I've noticed that these bikes pretty much start to disentegrate around the 1500k mark, and require some extra investment just to get them that far. (new wheels mostly)


    I have an ad up on craigslist asking for a "long haul trucker or similar touring bike" and I got a reply from someone with a surly crosschek. I check the surly site and it says right in their description that this is "not a touring bike per se, but will handle lighter touring loads." It looks to me like more of a touring bike than 95% of other road bikes though. Would this be a bad decision on my part to grab this?

    There's a catch too, this is part of the email he sent me:
    "I don't have any wheels, or a group, but the frame, fork, headset (cane creek), cranks (bontrager double), bottom bracket (pretty generic), a generic post, a choice of old saddles, a 120mm Ritchey Stem, Some 44 wide bars Ritchey or FSA, and some Tektro cantilivers that need new pads are yours for a decent offer. Around $300ish..

    Things are in good shape."

    I don't know much about parts, maybe someone with a little more experience could tell me if this is a suitable touring bike and how much it would cost me to make it one.

    I dunno, I'm just something of a noob, but I dearly love bicycle touring and i trust the folks on this forum more than any retailer or LBS or craigslist guy. (You're not trying to make money off me.)

    Any comments or advice would be greatly appreciated.
    the Cross-Check is a suitable touring bike depending on how much you plan to carry. Don't load it rear rack only. Put some weight forward.
    My $.02 is that you'll pay out more with the $300 Cross-Check frameset and parts than the BikesDirect or other suitable bikes costing $750. The only reason to get that frameset is if you have 90% of the parts already sitting at home.
    Your experience is right on, old bikes with old wheels that were never really trued right and maintained from day one will start breaking spokes with a load. You could have taken any of those old beater bikes and put on good wheels and they'd be fine.
    Whatever bike you get make sure the wheels are up for it. I'm guessing the Bikesdirect wheels are machine made and need to have a human go over them before riding much and loading the bike up.

  15. #15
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    Quote Originally Posted by TheDazed View Post
    I just checked it out on their site. It looks nice but has an aluminum frame. I seem to recall hearing that this is a no-no because aluminum is so fragile. Thoughts?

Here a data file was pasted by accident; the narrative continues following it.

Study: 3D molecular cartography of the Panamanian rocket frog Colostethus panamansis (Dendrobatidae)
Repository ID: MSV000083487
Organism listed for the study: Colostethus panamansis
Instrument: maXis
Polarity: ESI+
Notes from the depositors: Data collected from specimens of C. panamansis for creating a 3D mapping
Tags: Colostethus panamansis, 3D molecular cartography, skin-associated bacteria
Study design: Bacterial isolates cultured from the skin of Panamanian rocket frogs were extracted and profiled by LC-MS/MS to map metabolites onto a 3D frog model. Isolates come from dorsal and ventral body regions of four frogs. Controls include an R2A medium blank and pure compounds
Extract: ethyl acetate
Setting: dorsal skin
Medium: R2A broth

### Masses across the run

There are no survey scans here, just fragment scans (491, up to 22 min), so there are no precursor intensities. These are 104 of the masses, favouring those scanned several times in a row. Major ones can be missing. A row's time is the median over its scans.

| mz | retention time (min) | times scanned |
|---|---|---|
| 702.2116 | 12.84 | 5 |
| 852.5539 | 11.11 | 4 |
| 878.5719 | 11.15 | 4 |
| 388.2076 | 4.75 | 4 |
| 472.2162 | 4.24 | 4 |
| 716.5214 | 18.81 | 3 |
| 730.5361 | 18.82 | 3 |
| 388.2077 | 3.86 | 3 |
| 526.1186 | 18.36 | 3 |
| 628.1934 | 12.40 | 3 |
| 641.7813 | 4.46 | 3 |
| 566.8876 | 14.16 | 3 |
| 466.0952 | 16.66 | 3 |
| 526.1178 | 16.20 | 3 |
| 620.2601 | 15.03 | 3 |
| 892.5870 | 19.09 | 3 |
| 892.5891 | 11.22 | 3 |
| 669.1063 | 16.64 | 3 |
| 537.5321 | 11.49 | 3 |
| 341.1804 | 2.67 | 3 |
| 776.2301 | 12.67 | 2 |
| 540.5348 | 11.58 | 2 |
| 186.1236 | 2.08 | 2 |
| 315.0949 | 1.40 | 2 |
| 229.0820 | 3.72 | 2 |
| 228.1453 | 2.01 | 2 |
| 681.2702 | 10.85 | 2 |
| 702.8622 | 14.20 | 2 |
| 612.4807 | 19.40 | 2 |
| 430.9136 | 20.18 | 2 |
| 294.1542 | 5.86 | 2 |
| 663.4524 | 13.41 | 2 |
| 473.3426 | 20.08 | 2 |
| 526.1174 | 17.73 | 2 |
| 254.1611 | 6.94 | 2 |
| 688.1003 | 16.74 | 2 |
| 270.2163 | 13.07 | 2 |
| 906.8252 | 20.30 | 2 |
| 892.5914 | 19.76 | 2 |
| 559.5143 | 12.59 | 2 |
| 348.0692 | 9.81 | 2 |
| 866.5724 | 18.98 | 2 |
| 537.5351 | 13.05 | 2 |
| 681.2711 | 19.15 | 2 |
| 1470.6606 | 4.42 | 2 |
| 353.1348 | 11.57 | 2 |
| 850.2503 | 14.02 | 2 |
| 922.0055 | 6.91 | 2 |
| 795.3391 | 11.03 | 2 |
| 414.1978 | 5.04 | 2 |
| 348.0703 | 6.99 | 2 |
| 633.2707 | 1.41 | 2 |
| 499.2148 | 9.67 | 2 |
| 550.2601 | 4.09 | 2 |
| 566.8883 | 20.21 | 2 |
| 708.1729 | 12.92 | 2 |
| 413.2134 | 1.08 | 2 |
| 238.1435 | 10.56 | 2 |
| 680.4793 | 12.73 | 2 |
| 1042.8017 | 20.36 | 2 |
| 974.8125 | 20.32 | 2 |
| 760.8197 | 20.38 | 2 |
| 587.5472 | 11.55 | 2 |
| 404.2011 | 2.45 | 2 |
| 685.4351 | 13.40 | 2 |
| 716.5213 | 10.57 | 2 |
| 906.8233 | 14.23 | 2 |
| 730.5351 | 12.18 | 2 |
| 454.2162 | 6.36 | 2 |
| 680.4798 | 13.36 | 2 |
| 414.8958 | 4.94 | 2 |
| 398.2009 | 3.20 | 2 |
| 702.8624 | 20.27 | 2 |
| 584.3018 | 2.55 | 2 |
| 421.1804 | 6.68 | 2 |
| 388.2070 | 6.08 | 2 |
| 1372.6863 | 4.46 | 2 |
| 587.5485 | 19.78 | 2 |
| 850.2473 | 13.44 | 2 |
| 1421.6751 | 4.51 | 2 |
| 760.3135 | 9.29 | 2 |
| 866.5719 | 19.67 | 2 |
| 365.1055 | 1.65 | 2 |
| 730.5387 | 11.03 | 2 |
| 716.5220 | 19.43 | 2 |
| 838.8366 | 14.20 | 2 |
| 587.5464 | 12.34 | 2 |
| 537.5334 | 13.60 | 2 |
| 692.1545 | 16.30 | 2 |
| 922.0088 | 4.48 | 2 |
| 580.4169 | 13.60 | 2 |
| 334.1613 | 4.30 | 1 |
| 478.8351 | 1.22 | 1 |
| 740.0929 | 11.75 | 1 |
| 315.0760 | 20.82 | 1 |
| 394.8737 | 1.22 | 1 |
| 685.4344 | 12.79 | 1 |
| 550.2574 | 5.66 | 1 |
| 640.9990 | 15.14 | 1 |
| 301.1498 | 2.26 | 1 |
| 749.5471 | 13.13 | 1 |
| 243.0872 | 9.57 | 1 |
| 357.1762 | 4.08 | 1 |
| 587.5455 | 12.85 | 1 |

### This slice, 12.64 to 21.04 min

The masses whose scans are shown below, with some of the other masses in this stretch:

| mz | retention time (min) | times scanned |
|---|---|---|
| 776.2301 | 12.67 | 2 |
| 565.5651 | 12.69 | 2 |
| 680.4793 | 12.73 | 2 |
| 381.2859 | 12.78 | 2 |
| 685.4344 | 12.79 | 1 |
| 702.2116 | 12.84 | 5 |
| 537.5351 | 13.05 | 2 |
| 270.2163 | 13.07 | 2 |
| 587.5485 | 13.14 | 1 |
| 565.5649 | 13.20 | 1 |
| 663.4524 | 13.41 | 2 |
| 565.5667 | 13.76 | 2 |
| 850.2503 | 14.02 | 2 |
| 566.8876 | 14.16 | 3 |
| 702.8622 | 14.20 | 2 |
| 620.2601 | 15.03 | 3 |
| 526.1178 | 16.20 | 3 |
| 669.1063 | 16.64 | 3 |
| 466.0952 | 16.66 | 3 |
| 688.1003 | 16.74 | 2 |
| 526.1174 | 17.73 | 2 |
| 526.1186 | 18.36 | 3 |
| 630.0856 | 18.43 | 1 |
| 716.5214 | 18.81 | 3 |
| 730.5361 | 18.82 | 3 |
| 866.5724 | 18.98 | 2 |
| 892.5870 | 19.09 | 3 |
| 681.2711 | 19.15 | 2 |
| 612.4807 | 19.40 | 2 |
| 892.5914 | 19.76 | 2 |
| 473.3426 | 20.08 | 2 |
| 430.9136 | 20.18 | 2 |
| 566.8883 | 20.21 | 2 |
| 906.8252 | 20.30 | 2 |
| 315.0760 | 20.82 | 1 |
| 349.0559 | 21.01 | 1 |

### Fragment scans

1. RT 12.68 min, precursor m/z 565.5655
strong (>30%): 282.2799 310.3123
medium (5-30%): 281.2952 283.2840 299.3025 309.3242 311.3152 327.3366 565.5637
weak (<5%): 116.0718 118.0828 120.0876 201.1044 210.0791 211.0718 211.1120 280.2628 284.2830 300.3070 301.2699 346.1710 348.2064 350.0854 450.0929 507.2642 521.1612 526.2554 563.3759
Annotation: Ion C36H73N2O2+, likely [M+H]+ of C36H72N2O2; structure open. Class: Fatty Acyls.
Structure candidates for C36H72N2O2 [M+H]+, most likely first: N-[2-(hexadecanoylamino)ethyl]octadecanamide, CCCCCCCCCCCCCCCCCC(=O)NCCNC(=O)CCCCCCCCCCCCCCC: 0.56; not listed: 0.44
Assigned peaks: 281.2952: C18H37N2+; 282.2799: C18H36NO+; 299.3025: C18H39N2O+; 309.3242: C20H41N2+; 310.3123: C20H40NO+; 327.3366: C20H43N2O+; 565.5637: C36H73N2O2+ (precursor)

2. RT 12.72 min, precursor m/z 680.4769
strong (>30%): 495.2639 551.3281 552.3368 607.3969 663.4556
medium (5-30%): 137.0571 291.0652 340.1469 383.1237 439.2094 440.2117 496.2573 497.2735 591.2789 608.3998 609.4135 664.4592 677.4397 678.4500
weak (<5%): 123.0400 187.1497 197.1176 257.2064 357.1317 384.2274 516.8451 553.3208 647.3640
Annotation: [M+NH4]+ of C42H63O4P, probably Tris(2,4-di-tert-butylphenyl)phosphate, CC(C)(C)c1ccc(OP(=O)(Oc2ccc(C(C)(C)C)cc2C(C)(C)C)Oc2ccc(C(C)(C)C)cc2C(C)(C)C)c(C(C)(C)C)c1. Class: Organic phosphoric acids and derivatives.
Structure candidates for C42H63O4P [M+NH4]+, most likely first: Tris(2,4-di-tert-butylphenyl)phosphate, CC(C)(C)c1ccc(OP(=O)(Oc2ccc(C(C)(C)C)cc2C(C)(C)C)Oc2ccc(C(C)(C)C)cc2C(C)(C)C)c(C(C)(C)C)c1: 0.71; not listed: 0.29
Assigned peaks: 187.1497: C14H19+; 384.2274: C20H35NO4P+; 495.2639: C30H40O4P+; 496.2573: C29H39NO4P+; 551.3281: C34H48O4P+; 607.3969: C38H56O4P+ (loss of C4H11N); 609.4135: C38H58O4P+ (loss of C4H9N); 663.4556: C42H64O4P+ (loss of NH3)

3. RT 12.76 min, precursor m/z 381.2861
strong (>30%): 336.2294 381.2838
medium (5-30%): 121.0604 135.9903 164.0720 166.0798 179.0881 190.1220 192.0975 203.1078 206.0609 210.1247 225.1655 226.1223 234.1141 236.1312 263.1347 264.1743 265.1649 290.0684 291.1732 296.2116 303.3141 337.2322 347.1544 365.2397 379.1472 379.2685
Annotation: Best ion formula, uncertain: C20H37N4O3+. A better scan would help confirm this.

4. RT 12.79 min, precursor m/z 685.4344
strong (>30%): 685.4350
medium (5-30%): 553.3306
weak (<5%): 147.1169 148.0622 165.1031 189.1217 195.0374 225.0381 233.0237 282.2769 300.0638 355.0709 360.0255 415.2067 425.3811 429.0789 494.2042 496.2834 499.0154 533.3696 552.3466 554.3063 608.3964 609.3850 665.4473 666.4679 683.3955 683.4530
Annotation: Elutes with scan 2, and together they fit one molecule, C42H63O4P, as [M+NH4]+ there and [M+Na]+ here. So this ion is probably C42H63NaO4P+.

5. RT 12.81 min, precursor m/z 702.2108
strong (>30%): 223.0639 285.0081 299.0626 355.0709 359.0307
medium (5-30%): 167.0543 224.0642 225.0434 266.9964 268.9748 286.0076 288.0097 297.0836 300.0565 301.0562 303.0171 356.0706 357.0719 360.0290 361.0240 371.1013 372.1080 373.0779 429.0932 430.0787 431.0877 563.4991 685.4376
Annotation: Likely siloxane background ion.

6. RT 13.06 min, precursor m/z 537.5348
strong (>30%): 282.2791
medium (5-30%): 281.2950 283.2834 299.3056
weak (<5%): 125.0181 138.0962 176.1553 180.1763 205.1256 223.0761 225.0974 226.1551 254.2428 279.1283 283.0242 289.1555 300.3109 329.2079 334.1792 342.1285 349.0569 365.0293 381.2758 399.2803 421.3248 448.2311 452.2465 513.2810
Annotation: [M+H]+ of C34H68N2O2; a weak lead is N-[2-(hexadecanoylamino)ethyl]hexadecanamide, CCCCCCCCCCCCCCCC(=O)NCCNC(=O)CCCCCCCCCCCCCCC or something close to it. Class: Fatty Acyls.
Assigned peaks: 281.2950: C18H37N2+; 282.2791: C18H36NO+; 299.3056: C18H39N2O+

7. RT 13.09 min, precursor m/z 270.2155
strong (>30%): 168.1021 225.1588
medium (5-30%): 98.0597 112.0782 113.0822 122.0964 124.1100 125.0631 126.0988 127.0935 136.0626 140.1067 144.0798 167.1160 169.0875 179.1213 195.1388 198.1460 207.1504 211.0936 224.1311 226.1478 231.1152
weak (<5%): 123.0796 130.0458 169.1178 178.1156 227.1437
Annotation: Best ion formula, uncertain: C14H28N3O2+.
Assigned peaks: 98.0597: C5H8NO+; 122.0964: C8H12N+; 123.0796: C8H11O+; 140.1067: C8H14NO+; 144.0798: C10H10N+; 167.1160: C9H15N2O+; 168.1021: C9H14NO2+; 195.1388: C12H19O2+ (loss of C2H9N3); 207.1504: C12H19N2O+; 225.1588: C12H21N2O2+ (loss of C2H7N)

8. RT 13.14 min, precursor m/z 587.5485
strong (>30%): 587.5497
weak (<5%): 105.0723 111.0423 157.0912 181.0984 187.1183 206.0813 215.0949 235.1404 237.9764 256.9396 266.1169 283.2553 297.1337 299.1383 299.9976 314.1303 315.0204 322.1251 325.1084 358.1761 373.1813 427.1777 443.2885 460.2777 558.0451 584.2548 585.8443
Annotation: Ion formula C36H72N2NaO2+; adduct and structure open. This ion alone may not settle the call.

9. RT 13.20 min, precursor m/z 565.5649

bicycle rims are made out of aluminum, some are more durable than others but no one is making them out of steel. In other words bikes made for a non-fragile use are not fragile, no matter what the material is.

  16. #16
    Senior Member exile's Avatar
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    I would check out the Surly CC. Wheels can be as expensive as you want them to be.

    Without knowing your area there are a lot of touring/ sport touring bikes to choose from. Cannondale T2, Surly LHT, Trek 520, Windsor Tourist, Novara Safari, Rocky Mountain Sherpa, etc. are considered Touring bikes. Sports Touring you are looking at the Surly CC, Jamis Aurora, Bianchi Volpe, etc..

    There are arguments both ways for frame materials. A lot of it is more conjecture than fact. Since you have a lot of time do some shopping around and ride as many bikes as you can. Regardless of the name, get something you are comfortable on.
    lil brown bat wrote:
    Wow, aren't other people stupid? It's a good thing that we're so smart. Yay us.

  17. #17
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    My 2 pennies check reviews on LHT,crazyguyonabike.com also bicycle quarterly

  18. #18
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    ah,but steel is real{frames**

  19. #19
    Senior Member EKW in DC's Avatar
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    Quote Originally Posted by TheDazed View Post
    I just checked it out on their site. It looks nice but has an aluminum frame. I seem to recall hearing that this is a no-no because aluminum is so fragile. Thoughts?
    Quote Originally Posted by LeeG View Post
    bicycle rims are made out of aluminum, some are more durable than others but no one is making them out of steel. In other words bikes made for a non-fragile use are not fragile, no matter what the material is.
    LeeG is right. Don't let the aluminum frame scare you off due to a fear of weakness. I have put about 5,000 miles on an aluminum hybrid frame. I weighed in excess of 300 pounds when I started cycling on it. It's my only bike, and I use it as a regular commuter/grocery getter, so in addition to my still sizable self it also almost always carries a rack trunk and panniers full of clothes, lunch, groceries, etc. IOW, aluminum can be strong.